http://www.sec.gov/answers/mortgagesecurities.htm
Mortgage-backed securities (MBS) are debt obligations that represent claims to the cash flows from pools of mortgage loans, most commonly on residential property. Mortgage loans are purchased from banks, mortgage companies, and other originators and then assembled into pools by a governmental, quasi-governmental, or private entity. The entity then issues securities that represent claims on the principal and interest payments made by borrowers on the loans in the pool, a process known as securitization.
Most MBSs are issued by the Government National Mortgage Association (Ginnie Mae), a U.S. government agency, or the Federal National Mortgage Association (Fannie Mae) and the Federal Home Loan Mortgage Corporation (Freddie Mac), U.S. government-sponsored enterprises. Ginnie Mae, backed by the full faith and credit of the U.S. government, guarantees that investors receive timely payments. Fannie Mae and Freddie Mac also provide certain guarantees and, while not backed by the full faith and credit of the U.S. government, have special authority to borrow from the U.S. Treasury. Some private institutions, such as brokerage firms, banks, and homebuilders, also securitize mortgages, known as “private-label” mortgage securities.

United States v. Newman, 664 F. 2d 12 – Court of Appeals, 2nd Circuit 1981

http://scholar.google.com/scholar_case?case=5915181557110560888&q=United+States+v.+Newman,+supra,+664+F.2d+at+19&hl=en&as_sdt=2,26
Rule 10b-5 makes it unlawful for any person to engage in any act or practice 17*17 which operates as a fraud or deceit upon any person “in connection with the purchase or sale of any security.”
When litigation under this Rule is instituted by the SEC under section 21 or by a United States Attorney under section 32, the court’s concern must be with the scope of the Rule, not plaintiff’s standing to sue. See SEC v. National Securities, Inc., 393 U.S. 453, 467 n.9, 89 S.Ct. 564, 572, n.9, 21 L.Ed.2d 668 (1969); United States v. Naftalin, 441 U.S. 768, 774 n.6, 99 S.Ct. 2077, 2082 n.6, 60 L.Ed.2d 624 (1979). It is only because the judiciary has created a private cause of action for damages the “contours” of which are not described in the statute, that standing in such cases has become a pivotal issue. Blue Chip Stamps v. Manor Drug Stores, supra, 421 U.S. at 737, 749, 95 S.Ct. at 1926, 1931. The courts, not the Congress, have limited Rule 10b-5 suits for damages to the purchasers and sellers of securities. The district court’s statement that fraud perpetrated upon purchasers or sellers of securities is a “requisite element under the securities laws” is, therefore, an overbroad and incorrect summary of the law.
http://www.secregistration.com/securities-exchange-act-of-1934
Securities Exchange Act of 1934
The act which created the SEC, outlawed manipulative and abusive practices in the issuance of securities, required registration of stock exchanges, brokers, dealers, and listed securities, and required disclosure of certain financial information and insider trading.
Section 10(b) of the Securities Exchange Act of 1934 makes it unlawful for “any person … [t]o use or employ, in connection with the purchase or sale of any security registered on a national securities exchange … any manipulative or deceptive device or contrivance in contravention of such rules and regulations as the Commission may prescribe as necessary or appropriate in the public interest or for the protection of investors.” 15 U.S.C. § 78j(b). One such rule promulgated under the Act is SEC Rule 10b-5, which provides, inter alia, “It shall be unlawful for any person … [t]o engage in any act, practice, or course of business which operates or would operate as a fraud or deceit upon any person, in connection with the purchase or sale of any security.” 17 C.F.R. § 240.10b-5(c).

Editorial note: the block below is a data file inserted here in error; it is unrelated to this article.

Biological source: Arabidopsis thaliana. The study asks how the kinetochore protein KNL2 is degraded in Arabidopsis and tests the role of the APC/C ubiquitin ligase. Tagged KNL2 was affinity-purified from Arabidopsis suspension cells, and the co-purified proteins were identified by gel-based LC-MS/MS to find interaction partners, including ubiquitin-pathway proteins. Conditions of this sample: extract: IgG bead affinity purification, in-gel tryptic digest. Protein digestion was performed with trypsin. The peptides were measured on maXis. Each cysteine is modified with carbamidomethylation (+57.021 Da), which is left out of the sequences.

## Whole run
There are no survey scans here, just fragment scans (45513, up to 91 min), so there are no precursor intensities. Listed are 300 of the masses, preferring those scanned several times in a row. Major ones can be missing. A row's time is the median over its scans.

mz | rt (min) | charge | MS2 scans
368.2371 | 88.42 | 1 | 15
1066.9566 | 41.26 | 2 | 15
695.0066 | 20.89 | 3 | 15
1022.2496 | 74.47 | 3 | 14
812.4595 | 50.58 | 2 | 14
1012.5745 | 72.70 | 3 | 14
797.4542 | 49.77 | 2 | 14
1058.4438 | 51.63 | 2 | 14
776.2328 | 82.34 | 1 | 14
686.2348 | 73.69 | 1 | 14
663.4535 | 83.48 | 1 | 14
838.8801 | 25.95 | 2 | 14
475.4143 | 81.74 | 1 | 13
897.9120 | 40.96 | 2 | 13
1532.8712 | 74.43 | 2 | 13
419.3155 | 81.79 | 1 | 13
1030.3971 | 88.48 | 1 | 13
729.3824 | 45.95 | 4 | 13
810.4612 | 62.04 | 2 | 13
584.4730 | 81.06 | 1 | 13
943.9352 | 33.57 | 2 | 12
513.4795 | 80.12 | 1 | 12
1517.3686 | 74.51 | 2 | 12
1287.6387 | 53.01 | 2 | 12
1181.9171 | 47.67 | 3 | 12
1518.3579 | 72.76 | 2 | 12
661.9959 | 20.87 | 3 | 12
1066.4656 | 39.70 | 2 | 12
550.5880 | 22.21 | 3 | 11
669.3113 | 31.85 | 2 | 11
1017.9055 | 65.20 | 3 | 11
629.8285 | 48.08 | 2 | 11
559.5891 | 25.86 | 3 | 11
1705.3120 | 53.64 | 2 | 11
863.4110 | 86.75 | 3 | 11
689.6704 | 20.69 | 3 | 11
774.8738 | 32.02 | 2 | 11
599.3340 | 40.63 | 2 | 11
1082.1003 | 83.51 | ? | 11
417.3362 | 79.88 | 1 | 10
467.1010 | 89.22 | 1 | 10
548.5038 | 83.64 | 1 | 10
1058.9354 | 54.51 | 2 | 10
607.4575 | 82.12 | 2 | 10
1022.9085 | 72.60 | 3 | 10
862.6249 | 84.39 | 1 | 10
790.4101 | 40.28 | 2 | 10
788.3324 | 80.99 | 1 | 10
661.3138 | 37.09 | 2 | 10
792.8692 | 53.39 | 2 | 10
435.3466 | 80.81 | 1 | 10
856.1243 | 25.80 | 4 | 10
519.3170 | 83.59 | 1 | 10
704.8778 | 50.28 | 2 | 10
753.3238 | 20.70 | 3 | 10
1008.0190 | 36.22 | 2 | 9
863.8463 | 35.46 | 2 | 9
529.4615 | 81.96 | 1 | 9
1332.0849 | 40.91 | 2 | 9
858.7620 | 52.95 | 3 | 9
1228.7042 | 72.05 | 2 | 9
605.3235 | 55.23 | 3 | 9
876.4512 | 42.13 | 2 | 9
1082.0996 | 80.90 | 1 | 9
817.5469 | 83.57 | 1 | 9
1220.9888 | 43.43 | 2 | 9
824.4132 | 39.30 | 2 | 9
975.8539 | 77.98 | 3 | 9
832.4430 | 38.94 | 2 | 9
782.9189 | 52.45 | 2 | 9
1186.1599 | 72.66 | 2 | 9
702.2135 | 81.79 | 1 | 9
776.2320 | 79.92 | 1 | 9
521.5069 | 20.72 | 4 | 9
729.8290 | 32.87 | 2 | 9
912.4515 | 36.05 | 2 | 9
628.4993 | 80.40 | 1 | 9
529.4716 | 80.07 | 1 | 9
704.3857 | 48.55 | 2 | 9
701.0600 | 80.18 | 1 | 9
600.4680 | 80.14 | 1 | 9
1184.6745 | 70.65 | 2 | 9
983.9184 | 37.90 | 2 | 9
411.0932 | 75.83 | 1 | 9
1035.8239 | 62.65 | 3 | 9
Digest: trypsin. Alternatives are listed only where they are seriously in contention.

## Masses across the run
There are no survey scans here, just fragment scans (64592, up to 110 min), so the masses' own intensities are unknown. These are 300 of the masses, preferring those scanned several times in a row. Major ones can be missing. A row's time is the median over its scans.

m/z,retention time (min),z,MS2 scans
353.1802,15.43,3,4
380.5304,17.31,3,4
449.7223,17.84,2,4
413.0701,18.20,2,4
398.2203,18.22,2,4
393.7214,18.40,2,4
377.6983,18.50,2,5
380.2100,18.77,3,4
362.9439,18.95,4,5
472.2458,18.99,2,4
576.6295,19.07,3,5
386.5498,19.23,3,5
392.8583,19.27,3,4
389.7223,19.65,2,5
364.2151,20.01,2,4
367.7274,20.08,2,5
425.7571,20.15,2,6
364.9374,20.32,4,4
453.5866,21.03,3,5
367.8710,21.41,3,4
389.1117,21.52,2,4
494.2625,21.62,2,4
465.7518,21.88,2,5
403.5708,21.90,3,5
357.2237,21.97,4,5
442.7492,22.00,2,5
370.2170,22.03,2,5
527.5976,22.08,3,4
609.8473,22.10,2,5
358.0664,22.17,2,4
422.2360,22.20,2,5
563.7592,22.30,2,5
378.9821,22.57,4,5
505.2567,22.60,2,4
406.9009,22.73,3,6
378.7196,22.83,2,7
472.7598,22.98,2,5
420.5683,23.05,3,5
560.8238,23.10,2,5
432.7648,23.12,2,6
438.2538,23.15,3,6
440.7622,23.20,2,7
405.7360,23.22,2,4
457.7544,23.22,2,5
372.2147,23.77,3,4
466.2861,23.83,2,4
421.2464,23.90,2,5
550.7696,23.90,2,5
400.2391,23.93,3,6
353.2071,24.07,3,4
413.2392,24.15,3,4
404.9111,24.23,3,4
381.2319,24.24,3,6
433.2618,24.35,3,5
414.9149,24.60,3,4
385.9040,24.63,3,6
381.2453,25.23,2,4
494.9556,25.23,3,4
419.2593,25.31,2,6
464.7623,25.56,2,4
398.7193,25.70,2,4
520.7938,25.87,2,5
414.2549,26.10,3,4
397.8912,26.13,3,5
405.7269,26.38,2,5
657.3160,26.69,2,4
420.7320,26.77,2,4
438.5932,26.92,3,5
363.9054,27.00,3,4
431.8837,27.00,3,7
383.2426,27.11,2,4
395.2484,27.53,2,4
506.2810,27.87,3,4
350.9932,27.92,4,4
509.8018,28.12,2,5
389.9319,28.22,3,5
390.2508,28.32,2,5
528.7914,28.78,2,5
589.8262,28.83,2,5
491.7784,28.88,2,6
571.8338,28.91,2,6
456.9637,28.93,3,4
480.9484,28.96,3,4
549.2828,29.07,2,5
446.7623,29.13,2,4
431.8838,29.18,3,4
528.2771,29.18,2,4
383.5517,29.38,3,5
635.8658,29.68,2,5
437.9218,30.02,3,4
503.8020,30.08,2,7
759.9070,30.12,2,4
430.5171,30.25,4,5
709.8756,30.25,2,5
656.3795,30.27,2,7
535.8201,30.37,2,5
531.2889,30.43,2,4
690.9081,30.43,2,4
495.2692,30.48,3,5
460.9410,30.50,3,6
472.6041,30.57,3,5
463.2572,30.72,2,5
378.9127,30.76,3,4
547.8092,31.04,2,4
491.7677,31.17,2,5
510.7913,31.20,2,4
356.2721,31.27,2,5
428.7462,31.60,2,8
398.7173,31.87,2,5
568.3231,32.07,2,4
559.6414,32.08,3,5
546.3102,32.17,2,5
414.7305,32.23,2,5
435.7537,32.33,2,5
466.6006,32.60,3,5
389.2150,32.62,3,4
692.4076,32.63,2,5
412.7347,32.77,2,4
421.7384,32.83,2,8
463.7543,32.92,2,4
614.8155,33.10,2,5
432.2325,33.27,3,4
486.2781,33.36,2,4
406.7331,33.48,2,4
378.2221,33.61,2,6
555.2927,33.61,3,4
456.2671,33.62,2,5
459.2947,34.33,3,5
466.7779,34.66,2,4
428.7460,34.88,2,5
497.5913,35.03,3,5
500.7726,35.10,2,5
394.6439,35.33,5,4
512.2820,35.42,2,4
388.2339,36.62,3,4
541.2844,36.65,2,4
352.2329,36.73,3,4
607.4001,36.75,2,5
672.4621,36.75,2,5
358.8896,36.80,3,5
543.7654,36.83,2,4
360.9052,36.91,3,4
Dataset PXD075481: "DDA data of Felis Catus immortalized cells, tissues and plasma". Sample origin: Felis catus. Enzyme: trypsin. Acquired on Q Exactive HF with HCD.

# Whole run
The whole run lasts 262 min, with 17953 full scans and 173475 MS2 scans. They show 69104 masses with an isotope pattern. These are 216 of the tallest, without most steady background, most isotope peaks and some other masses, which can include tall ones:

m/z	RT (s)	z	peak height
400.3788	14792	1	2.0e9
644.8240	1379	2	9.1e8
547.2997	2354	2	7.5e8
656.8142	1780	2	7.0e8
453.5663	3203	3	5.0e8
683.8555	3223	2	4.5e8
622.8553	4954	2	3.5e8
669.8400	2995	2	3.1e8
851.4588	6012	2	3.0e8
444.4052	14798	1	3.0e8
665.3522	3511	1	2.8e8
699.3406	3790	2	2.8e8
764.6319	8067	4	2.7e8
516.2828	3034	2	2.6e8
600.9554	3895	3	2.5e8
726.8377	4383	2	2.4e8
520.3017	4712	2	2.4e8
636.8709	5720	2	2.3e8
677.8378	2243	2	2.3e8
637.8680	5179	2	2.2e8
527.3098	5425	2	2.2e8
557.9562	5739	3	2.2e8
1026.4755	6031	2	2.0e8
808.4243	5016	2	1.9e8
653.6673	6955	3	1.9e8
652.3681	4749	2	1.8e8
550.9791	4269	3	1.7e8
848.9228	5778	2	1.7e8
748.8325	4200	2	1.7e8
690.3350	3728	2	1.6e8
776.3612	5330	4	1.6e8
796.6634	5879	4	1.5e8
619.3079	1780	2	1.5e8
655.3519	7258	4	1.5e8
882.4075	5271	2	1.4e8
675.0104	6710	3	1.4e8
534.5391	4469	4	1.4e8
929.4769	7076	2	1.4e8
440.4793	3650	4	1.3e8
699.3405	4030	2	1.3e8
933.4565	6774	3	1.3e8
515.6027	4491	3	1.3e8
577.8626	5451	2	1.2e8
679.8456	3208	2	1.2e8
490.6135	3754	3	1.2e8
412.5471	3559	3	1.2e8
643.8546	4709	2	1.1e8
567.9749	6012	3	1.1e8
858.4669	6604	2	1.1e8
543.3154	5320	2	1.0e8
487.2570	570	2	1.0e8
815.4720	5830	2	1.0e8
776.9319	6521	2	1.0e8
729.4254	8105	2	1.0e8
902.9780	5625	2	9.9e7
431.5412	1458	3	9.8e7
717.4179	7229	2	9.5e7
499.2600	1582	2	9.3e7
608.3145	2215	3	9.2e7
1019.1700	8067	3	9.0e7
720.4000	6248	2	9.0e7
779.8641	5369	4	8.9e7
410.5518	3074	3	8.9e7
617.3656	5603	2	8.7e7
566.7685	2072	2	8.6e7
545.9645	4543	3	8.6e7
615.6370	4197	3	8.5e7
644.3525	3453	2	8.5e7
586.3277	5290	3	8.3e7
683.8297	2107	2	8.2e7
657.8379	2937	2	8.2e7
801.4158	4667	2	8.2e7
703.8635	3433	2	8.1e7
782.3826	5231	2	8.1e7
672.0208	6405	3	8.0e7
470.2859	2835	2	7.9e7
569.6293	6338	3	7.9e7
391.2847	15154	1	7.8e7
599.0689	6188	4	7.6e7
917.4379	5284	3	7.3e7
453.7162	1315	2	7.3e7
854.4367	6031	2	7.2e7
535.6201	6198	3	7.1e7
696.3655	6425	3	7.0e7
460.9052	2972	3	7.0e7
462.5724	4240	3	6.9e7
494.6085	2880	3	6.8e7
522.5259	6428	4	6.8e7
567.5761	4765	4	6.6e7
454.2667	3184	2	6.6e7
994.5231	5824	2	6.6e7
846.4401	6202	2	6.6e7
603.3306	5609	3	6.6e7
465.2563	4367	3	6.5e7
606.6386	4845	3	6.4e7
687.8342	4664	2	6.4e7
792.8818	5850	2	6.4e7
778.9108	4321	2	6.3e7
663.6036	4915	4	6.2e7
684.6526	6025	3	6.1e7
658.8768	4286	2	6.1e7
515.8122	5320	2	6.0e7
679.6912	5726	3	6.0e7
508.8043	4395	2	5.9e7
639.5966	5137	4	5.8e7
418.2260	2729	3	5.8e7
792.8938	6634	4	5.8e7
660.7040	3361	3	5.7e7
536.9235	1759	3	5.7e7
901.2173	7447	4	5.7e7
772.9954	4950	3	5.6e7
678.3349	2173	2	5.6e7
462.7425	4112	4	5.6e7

Section 20(a) of the Act makes certain “controlling” individuals also liable for violations of section 10(b) and its underlying regulations. Specifically, section 20(a) provides:
Every person who, directly or indirectly, controls any person liable under any provision of this chapter or of any rule or regulation thereunder shall also be liable jointly and severally with and to the same extent as such controlled person to any person to whom such controlled person is liable, unless the controlling person acted in good faith and did not directly or indirectly induce the act or acts constituting the violation or cause of action.
15 U.S.C. § 78t(a). Thus, a defendant employee of a corporation who has violated the securities laws will be jointly and severally liable to the plaintiff, as long as the plaintiff demonstrates “a primary violation of federal securities law” and that “the defendant exercised actual power or control over the primary violator.” No. 84 Employer-Teamster Joint Council Pension Trust Fund v. Am. W. Holding Corp. (“America West”), 320 F.3d 920, 945 (9th Cir.2003) (quoting Howard v. Everex Sys., Inc., 228 F.3d 1057, 1065 (9th Cir.2000)) (quotation marks omitted); Paracor Fin., Inc. v. Gen. Elec. Capital Corp., 96 F.3d 1151, 1161 (9th Cir.1996). This inquiry is normally an “intensely factual question.” Paracor Finance, 96 F.3d at 1161 (quoting Arthur Children’s Trust v. Keim, 994 F.2d 1390, 1396 (9th Cir.1993)). Section 20(a) claims may be dismissed summarily, however, if a plaintiff fails to adequately plead a primary violation of section 10(b). In re VeriFone Sec. Litig., 1,1 F.3d 865 (9th Cir.1993). See, e.g., In re Metawave Commc’ns Corp. Sec. Litig., 298 F.Supp.2d 1056, 1087 (W.D.Wash.2003).
Five elements are required in order to prove a primary violation of Rule 10b-5. In particular, a plaintiff must demonstrate “(1) a material misrepresentation or omission of fact, (2) scienter, (3) a connection with the purchase or sale of a security, (4) transaction and loss causation, and (5) economic loss.” Daou, 411 F.3d at 1014. At the pleading stage, a complaint stating claims under section 10(b) and Rule 10b-5 must satisfy the dual pleading requirements of Federal Rule of Civil Procedure 9(b) and the PSLRA.